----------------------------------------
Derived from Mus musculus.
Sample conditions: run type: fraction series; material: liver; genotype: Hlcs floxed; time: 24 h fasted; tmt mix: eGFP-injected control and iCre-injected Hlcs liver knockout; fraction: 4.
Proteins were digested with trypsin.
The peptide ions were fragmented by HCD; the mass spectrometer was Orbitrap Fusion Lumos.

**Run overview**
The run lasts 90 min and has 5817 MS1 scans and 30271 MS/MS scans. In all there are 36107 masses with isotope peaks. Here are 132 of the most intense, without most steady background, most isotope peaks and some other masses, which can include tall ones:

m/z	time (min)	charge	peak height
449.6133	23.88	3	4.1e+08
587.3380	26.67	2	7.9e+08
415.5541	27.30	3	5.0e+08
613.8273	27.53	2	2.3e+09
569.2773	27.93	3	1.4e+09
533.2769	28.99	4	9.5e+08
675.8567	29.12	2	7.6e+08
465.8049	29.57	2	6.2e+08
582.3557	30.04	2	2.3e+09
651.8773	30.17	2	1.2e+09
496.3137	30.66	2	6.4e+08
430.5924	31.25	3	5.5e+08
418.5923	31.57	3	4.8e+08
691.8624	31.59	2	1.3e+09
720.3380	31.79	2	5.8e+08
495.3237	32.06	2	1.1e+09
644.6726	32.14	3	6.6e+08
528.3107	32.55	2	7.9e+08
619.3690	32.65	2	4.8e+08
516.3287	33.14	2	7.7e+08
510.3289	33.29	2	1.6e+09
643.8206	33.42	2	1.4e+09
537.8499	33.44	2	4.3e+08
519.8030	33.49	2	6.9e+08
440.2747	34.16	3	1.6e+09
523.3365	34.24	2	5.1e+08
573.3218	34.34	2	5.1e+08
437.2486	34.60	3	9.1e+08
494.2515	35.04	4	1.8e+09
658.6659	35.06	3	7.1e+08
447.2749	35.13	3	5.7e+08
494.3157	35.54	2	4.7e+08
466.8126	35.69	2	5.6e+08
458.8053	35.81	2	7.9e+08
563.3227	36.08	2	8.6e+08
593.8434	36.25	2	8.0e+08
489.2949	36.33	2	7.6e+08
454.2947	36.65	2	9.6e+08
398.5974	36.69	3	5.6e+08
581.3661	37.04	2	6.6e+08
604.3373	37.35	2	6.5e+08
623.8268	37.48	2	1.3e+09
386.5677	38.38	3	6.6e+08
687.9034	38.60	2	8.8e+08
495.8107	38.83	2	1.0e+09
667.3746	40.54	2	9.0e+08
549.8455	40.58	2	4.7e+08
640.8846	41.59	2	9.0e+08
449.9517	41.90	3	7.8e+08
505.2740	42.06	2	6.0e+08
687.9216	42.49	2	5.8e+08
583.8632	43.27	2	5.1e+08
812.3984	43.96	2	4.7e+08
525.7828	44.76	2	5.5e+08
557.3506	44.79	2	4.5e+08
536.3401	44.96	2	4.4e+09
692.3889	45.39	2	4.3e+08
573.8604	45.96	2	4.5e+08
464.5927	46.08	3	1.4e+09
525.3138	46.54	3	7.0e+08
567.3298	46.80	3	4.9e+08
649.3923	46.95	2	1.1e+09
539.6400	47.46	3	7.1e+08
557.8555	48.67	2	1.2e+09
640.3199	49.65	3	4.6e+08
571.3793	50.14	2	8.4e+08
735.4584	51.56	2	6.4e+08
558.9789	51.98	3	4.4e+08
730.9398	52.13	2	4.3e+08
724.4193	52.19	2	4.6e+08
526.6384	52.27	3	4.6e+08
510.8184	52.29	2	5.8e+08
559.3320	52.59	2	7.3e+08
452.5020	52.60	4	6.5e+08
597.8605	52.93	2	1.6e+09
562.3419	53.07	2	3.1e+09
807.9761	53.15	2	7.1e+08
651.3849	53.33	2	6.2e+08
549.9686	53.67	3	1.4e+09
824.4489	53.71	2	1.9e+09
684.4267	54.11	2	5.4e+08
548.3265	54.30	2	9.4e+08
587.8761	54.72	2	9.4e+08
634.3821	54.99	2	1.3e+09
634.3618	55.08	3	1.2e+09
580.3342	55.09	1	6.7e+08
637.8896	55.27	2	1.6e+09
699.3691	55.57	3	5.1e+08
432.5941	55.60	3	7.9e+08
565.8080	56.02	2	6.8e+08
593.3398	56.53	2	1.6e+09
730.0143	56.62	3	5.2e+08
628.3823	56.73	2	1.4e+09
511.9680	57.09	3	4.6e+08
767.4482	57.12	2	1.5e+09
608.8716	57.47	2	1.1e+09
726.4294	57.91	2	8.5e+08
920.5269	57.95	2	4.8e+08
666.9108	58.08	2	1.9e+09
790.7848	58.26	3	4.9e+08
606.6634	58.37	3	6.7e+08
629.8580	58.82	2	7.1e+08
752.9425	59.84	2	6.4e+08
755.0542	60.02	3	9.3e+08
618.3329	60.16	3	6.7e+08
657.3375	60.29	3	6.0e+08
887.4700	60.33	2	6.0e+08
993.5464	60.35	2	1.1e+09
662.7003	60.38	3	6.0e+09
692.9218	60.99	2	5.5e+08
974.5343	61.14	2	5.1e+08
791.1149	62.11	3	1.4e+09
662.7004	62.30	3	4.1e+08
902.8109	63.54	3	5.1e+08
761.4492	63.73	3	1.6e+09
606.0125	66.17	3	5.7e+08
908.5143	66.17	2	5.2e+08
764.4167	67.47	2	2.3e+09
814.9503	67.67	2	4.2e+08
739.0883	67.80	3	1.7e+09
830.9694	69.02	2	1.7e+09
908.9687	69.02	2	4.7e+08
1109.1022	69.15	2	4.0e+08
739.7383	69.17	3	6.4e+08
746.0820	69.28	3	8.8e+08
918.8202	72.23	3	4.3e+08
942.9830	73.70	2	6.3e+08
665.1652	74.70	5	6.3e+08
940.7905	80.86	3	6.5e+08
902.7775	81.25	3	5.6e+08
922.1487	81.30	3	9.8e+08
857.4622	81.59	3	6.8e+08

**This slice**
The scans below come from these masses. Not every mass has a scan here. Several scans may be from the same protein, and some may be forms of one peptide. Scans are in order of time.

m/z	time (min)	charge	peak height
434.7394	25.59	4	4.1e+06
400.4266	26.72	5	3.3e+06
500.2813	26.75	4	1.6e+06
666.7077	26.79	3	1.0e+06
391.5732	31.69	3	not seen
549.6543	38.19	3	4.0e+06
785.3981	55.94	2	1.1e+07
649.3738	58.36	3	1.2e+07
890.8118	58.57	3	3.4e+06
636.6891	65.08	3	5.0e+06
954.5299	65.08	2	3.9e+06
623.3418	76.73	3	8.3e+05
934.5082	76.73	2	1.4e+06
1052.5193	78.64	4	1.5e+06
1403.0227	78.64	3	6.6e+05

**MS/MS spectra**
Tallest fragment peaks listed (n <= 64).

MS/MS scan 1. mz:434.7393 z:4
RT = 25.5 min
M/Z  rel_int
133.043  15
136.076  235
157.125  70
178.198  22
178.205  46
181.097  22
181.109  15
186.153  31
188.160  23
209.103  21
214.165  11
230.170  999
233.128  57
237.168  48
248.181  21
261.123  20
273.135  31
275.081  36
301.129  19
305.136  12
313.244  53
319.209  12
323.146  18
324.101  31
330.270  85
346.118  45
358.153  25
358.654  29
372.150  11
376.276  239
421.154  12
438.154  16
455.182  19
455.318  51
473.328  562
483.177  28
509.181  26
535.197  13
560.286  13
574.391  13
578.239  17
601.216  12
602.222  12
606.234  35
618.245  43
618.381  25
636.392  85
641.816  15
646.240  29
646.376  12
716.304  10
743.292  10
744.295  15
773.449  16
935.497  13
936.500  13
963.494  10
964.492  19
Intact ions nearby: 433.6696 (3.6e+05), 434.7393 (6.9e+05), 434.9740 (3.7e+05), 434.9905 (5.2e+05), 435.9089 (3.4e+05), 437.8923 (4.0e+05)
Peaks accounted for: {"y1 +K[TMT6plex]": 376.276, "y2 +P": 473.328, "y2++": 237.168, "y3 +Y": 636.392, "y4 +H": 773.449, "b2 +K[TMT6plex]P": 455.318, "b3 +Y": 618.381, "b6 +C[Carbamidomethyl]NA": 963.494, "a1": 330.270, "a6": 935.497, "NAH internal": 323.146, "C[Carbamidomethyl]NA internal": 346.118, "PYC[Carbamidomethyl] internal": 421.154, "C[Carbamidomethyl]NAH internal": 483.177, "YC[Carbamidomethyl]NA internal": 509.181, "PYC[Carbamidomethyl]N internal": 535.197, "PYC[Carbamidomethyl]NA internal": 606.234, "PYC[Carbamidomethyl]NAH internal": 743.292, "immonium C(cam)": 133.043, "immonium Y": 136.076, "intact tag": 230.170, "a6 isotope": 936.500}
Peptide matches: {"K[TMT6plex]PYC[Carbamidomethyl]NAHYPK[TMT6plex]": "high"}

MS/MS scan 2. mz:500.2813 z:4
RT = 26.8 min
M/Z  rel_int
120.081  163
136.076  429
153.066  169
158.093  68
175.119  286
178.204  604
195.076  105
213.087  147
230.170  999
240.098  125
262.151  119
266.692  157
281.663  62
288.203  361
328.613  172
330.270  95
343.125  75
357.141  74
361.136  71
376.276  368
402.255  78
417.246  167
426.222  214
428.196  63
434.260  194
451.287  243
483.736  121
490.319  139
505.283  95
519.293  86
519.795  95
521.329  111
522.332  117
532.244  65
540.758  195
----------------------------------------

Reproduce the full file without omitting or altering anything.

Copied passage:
Derived from Mus musculus.
Sample conditions: run type: fraction series; material: liver; genotype: Hlcs floxed; time: 24 h fasted; tmt mix: eGFP-injected control and iCre-injected Hlcs liver knockout; fraction: 4.
Proteins were digested with trypsin.
The peptide ions were fragmented by HCD; the mass spectrometer was Orbitrap Fusion Lumos.

**Run overview**
The run lasts 90 min and has 5817 MS1 scans and 30271 MS/MS scans. In all there are 36107 masses with isotope peaks. Here are 132 of the most intense, without most steady background, most isotope peaks and some other masses, which can include tall ones:

m/z	time (min)	charge	peak height
449.6133	23.88	3	4.1e+08
587.3380	26.67	2	7.9e+08
415.5541	27.30	3	5.0e+08
613.8273	27.53	2	2.3e+09
569.2773	27.93	3	1.4e+09
533.2769	28.99	4	9.5e+08
675.8567	29.12	2	7.6e+08
465.8049	29.57	2	6.2e+08
582.3557	30.04	2	2.3e+09
651.8773	30.17	2	1.2e+09
496.3137	30.66	2	6.4e+08
430.5924	31.25	3	5.5e+08
418.5923	31.57	3	4.8e+08
691.8624	31.59	2	1.3e+09
720.3380	31.79	2	5.8e+08
495.3237	32.06	2	1.1e+09
644.6726	32.14	3	6.6e+08
528.3107	32.55	2	7.9e+08
619.3690	32.65	2	4.8e+08
516.3287	33.14	2	7.7e+08
510.3289	33.29	2	1.6e+09
643.8206	33.42	2	1.4e+09
537.8499	33.44	2	4.3e+08
519.8030	33.49	2	6.9e+08
440.2747	34.16	3	1.6e+09
523.3365	34.24	2	5.1e+08
573.3218	34.34	2	5.1e+08
437.2486	34.60	3	9.1e+08
494.2515	35.04	4	1.8e+09
658.6659	35.06	3	7.1e+08
447.2749	35.13	3	5.7e+08
494.3157	35.54	2	4.7e+08
466.8126	35.69	2	5.6e+08
458.8053	35.81	2	7.9e+08
563.3227	36.08	2	8.6e+08
593.8434	36.25	2	8.0e+08
489.2949	36.33	2	7.6e+08
454.2947	36.65	2	9.6e+08
398.5974	36.69	3	5.6e+08
581.3661	37.04	2	6.6e+08
604.3373	37.35	2	6.5e+08
623.8268	37.48	2	1.3e+09
386.5677	38.38	3	6.6e+08
687.9034	38.60	2	8.8e+08
495.8107	38.83	2	1.0e+09
667.3746	40.54	2	9.0e+08
549.8455	40.58	2	4.7e+08
640.8846	41.59	2	9.0e+08
449.9517	41.90	3	7.8e+08
505.2740	42.06	2	6.0e+08
687.9216	42.49	2	5.8e+08
583.8632	43.27	2	5.1e+08
812.3984	43.96	2	4.7e+08
525.7828	44.76	2	5.5e+08
557.3506	44.79	2	4.5e+08
536.3401	44.96	2	4.4e+09
692.3889	45.39	2	4.3e+08
573.8604	45.96	2	4.5e+08
464.5927	46.08	3	1.4e+09
525.3138	46.54	3	7.0e+08
567.3298	46.80	3	4.9e+08
649.3923	46.95	2	1.1e+09
539.6400	47.46	3	7.1e+08
557.8555	48.67	2	1.2e+09
640.3199	49.65	3	4.6e+08
571.3793	50.14	2	8.4e+08
735.4584	51.56	2	6.4e+08
558.9789	51.98	3	4.4e+08
730.9398	52.13	2	4.3e+08
724.4193	52.19	2	4.6e+08
526.6384	52.27	3	4.6e+08
510.8184	52.29	2	5.8e+08
559.3320	52.59	2	7.3e+08
452.5020	52.60	4	6.5e+08
597.8605	52.93	2	1.6e+09
562.3419	53.07	2	3.1e+09
807.9761	53.15	2	7.1e+08
651.3849	53.33	2	6.2e+08
549.9686	53.67	3	1.4e+09
824.4489	53.71	2	1.9e+09
684.4267	54.11	2	5.4e+08
548.3265	54.30	2	9.4e+08
587.8761	54.72	2	9.4e+08
634.3821	54.99	2	1.3e+09
634.3618	55.08	3	1.2e+09
580.3342	55.09	1	6.7e+08
637.8896	55.27	2	1.6e+09
699.3691	55.57	3	5.1e+08
432.5941	55.60	3	7.9e+08
565.8080	56.02	2	6.8e+08
593.3398	56.53	2	1.6e+09
730.0143	56.62	3	5.2e+08
628.3823	56.73	2	1.4e+09
511.9680	57.09	3	4.6e+08
767.4482	57.12	2	1.5e+09
608.8716	57.47	2	1.1e+09
726.4294	57.91	2	8.5e+08
920.5269	57.95	2	4.8e+08
666.9108	58.08	2	1.9e+09
790.7848	58.26	3	4.9e+08
606.6634	58.37	3	6.7e+08
629.8580	58.82	2	7.1e+08
752.9425	59.84	2	6.4e+08
755.0542	60.02	3	9.3e+08
618.3329	60.16	3	6.7e+08
657.3375	60.29	3	6.0e+08
887.4700	60.33	2	6.0e+08
993.5464	60.35	2	1.1e+09
662.7003	60.38	3	6.0e+09
692.9218	60.99	2	5.5e+08
974.5343	61.14	2	5.1e+08
791.1149	62.11	3	1.4e+09
662.7004	62.30	3	4.1e+08
902.8109	63.54	3	5.1e+08
761.4492	63.73	3	1.6e+09
606.0125	66.17	3	5.7e+08
908.5143	66.17	2	5.2e+08
764.4167	67.47	2	2.3e+09
814.9503	67.67	2	4.2e+08
739.0883	67.80	3	1.7e+09
830.9694	69.02	2	1.7e+09
908.9687	69.02	2	4.7e+08
1109.1022	69.15	2	4.0e+08
739.7383	69.17	3	6.4e+08
746.0820	69.28	3	8.8e+08
918.8202	72.23	3	4.3e+08
942.9830	73.70	2	6.3e+08
665.1652	74.70	5	6.3e+08
940.7905	80.86	3	6.5e+08
902.7775	81.25	3	5.6e+08
922.1487	81.30	3	9.8e+08
857.4622	81.59	3	6.8e+08

**This slice**
The scans below come from these masses. Not every mass has a scan here. Several scans may be from the same protein, and some may be forms of one peptide. Scans are in order of time.

m/z	time (min)	charge	peak height
434.7394	25.59	4	4.1e+06
400.4266	26.72	5	3.3e+06
500.2813	26.75	4	1.6e+06
666.7077	26.79	3	1.0e+06
391.5732	31.69	3	not seen
549.6543	38.19	3	4.0e+06
785.3981	55.94	2	1.1e+07
649.3738	58.36	3	1.2e+07
890.8118	58.57	3	3.4e+06
636.6891	65.08	3	5.0e+06
954.5299	65.08	2	3.9e+06
623.3418	76.73	3	8.3e+05
934.5082	76.73	2	1.4e+06
1052.5193	78.64	4	1.5e+06
1403.0227	78.64	3	6.6e+05

**MS/MS spectra**
Tallest fragment peaks listed (n <= 64).

MS/MS scan 1. mz:434.7393 z:4
RT = 25.5 min
M/Z  rel_int
133.043  15
136.076  235
157.125  70
178.198  22
178.205  46
181.097  22
181.109  15
186.153  31
188.160  23
209.103  21
214.165  11
230.170  999
233.128  57
237.168  48
248.181  21
261.123  20
273.135  31
275.081  36
301.129  19
305.136  12
313.244  53
319.209  12
323.146  18
324.101  31
330.270  85
346.118  45
358.153  25
358.654  29
372.150  11
376.276  239
421.154  12
438.154  16
455.182  19
455.318  51
473.328  562
483.177  28
509.181  26
535.197  13
560.286  13
574.391  13
578.239  17
601.216  12
602.222  12
606.234  35
618.245  43
618.381  25
636.392  85
641.816  15
646.240  29
646.376  12
716.304  10
743.292  10
744.295  15
773.449  16
935.497  13
936.500  13
963.494  10
964.492  19
Intact ions nearby: 433.6696 (3.6e+05), 434.7393 (6.9e+05), 434.9740 (3.7e+05), 434.9905 (5.2e+05), 435.9089 (3.4e+05), 437.8923 (4.0e+05)
Peaks accounted for: {"y1 +K[TMT6plex]": 376.276, "y2 +P": 473.328, "y2++": 237.168, "y3 +Y": 636.392, "y4 +H": 773.449, "b2 +K[TMT6plex]P": 455.318, "b3 +Y": 618.381, "b6 +C[Carbamidomethyl]NA": 963.494, "a1": 330.270, "a6": 935.497, "NAH internal": 323.146, "C[Carbamidomethyl]NA internal": 346.118, "PYC[Carbamidomethyl] internal": 421.154, "C[Carbamidomethyl]NAH internal": 483.177, "YC[Carbamidomethyl]NA internal": 509.181, "PYC[Carbamidomethyl]N internal": 535.197, "PYC[Carbamidomethyl]NA internal": 606.234, "PYC[Carbamidomethyl]NAH internal": 743.292, "immonium C(cam)": 133.043, "immonium Y": 136.076, "intact tag": 230.170, "a6 isotope": 936.500}
Peptide matches: {"K[TMT6plex]PYC[Carbamidomethyl]NAHYPK[TMT6plex]": "high"}

MS/MS scan 2. mz:500.2813 z:4
RT = 26.8 min
M/Z  rel_int
120.081  163
136.076  429
153.066  169
158.093  68
175.119  286
178.204  604
195.076  105
213.087  147
230.170  999
240.098  125
262.151  119
266.692  157
281.663  62
288.203  361
328.613  172
330.270  95
343.125  75
357.141  74
361.136  71
376.276  368
402.255  78
417.246  167
426.222  214
428.196  63
434.260  194
451.287  243
483.736  121
490.319  139
505.283  95
519.293  86
519.795  95
521.329  111
522.332  117
532.244  65
540.758  195